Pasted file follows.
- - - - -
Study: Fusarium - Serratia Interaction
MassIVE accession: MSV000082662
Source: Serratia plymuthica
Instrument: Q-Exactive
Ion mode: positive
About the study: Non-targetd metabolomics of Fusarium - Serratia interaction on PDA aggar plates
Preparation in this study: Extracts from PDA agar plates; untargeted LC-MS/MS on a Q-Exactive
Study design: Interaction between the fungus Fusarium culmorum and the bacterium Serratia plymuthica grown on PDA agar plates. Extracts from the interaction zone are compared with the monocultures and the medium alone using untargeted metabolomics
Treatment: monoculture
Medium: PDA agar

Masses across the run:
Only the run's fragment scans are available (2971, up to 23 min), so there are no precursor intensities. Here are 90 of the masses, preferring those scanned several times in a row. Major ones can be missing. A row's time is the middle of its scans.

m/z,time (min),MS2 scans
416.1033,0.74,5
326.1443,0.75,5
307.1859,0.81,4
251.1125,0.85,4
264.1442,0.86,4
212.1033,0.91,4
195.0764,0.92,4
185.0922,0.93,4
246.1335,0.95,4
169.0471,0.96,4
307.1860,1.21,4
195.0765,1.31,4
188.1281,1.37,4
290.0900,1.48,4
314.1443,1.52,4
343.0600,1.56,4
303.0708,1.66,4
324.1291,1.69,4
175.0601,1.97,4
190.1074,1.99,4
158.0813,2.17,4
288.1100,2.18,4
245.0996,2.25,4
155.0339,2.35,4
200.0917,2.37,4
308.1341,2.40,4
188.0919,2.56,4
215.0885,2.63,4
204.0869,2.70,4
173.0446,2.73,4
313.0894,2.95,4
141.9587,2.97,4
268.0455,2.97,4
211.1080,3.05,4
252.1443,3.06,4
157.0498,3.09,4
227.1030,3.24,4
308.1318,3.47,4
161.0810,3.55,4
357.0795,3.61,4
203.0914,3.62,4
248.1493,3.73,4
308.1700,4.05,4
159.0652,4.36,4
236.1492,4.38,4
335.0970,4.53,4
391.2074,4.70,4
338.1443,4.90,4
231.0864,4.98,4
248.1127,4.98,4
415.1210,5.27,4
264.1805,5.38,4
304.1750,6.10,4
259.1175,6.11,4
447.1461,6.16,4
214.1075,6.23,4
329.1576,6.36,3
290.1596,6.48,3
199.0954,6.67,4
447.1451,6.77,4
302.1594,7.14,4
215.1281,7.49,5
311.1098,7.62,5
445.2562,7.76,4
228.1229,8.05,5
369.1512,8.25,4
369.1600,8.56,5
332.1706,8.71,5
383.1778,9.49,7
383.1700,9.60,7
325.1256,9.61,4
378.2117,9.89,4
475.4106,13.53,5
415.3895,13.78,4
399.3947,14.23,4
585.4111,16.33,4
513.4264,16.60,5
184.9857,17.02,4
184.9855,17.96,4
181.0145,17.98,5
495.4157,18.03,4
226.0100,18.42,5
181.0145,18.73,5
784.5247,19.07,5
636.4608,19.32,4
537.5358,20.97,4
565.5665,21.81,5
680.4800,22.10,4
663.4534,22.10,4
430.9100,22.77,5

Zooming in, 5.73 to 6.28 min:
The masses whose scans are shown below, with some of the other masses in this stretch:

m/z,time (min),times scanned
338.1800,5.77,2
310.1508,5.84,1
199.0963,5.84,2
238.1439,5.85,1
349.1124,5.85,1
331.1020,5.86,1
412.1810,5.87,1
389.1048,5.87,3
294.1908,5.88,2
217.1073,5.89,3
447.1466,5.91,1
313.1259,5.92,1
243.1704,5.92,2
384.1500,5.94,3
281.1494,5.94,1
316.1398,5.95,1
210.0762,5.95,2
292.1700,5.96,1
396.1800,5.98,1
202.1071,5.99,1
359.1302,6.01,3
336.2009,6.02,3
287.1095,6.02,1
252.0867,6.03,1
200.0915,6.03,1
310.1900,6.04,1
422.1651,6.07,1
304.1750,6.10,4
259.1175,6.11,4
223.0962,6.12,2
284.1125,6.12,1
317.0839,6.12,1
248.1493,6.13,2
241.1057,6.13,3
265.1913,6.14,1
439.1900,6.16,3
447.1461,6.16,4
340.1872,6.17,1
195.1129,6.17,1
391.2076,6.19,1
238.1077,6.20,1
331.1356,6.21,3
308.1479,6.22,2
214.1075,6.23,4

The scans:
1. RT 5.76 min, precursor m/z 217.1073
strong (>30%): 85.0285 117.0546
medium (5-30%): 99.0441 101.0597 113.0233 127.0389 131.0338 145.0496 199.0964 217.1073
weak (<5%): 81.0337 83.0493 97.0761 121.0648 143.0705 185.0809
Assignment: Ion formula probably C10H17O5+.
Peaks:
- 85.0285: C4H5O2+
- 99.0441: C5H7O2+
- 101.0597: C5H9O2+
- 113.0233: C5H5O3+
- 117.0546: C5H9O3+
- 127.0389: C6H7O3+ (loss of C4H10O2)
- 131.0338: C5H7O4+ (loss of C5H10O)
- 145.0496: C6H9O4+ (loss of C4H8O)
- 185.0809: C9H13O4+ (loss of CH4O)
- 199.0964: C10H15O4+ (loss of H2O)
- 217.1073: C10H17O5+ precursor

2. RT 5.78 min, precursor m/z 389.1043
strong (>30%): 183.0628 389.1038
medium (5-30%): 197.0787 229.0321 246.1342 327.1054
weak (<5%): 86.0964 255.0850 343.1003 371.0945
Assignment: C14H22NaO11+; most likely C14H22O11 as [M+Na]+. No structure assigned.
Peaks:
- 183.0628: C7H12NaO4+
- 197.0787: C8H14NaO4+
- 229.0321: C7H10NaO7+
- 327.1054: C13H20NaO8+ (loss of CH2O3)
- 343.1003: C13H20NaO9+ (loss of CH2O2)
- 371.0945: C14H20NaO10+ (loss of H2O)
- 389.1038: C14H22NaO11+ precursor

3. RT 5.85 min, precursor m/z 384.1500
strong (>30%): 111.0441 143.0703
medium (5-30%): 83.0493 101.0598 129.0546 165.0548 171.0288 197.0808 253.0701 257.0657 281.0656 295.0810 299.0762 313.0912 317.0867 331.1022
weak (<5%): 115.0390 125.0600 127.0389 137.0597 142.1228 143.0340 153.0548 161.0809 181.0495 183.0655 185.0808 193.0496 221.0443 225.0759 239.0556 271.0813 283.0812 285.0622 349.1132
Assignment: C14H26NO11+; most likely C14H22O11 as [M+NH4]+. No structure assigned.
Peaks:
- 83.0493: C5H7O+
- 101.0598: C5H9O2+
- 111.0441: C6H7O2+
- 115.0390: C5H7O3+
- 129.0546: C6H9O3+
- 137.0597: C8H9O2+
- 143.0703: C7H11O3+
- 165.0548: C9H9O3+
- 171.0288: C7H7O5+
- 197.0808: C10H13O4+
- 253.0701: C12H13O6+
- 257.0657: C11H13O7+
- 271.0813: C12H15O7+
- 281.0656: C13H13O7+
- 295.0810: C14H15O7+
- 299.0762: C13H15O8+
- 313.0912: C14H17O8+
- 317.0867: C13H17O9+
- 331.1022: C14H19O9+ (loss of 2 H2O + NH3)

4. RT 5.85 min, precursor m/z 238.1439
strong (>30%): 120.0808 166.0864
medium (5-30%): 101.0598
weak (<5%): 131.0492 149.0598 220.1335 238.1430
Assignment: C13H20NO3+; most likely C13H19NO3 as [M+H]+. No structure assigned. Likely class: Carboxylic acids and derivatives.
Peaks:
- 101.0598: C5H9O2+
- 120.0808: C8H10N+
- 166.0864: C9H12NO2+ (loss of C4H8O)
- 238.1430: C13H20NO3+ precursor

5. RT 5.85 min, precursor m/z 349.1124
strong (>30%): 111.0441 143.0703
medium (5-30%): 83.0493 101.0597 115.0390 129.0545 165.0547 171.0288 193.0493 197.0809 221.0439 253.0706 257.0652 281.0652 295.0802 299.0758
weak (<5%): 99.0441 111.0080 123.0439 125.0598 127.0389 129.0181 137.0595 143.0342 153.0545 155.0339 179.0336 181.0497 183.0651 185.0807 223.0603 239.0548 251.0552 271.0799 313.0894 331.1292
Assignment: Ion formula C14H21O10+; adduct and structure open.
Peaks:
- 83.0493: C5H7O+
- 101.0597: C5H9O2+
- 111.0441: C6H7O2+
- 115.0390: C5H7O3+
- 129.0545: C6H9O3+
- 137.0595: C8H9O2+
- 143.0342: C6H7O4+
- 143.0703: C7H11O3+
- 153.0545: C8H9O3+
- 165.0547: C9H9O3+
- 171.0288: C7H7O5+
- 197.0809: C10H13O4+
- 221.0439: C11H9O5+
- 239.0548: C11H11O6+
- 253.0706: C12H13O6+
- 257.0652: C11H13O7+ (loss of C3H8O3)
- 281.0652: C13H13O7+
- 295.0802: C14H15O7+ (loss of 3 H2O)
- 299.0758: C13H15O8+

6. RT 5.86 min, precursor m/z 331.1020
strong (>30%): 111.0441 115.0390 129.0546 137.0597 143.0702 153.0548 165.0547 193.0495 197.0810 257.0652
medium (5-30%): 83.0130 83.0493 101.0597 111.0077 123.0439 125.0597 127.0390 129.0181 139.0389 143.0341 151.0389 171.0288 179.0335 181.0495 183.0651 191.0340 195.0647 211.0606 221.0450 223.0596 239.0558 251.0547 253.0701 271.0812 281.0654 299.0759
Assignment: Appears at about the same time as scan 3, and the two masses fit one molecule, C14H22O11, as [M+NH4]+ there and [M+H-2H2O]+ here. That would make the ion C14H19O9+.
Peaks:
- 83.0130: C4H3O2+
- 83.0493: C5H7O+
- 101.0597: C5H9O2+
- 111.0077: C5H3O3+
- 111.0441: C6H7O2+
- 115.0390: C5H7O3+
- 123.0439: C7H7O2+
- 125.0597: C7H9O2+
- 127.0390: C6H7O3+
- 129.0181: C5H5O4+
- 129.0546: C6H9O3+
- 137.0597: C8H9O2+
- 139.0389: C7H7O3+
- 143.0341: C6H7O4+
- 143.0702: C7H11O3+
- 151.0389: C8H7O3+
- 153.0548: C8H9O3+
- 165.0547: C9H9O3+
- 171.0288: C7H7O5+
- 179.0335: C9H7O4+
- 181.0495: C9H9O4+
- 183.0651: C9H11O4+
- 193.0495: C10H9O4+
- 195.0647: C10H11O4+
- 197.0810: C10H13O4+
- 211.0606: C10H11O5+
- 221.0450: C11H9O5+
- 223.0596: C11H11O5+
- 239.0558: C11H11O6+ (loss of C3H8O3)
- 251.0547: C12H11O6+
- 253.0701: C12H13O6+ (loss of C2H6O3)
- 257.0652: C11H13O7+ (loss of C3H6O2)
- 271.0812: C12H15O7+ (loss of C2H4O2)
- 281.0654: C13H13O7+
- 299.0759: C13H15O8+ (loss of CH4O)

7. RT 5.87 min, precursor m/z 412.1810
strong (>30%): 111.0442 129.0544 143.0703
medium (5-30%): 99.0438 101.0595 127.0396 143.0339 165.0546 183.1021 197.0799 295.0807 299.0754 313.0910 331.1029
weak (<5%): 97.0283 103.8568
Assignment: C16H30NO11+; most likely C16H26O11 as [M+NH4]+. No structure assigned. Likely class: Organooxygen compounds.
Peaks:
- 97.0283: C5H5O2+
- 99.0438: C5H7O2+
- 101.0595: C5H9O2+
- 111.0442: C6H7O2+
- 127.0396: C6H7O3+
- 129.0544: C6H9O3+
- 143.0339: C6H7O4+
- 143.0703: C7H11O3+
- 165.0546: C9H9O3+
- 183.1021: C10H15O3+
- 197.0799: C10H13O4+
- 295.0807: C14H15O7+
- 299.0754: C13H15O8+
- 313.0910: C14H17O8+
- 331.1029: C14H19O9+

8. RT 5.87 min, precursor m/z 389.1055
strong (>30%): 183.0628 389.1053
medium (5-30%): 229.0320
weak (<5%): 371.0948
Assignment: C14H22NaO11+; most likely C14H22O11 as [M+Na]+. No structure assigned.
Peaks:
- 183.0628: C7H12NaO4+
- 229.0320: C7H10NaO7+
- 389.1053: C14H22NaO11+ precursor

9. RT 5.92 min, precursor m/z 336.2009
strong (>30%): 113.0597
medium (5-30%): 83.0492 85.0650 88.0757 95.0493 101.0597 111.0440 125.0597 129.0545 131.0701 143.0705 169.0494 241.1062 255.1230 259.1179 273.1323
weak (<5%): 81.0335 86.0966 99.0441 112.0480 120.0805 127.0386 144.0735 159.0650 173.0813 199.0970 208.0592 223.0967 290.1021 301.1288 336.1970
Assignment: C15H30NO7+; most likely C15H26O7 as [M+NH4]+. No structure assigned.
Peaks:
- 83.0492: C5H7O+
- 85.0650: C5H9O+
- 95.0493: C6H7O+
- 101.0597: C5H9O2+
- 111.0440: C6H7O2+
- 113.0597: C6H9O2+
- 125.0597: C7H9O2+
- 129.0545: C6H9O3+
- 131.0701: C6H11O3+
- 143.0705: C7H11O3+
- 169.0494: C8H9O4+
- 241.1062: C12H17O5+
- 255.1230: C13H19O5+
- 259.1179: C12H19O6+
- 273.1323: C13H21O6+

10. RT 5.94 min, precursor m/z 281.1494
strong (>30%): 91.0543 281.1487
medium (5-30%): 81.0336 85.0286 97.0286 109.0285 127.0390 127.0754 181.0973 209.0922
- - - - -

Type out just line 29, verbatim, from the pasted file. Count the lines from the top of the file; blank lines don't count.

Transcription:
343.0600,1.56,4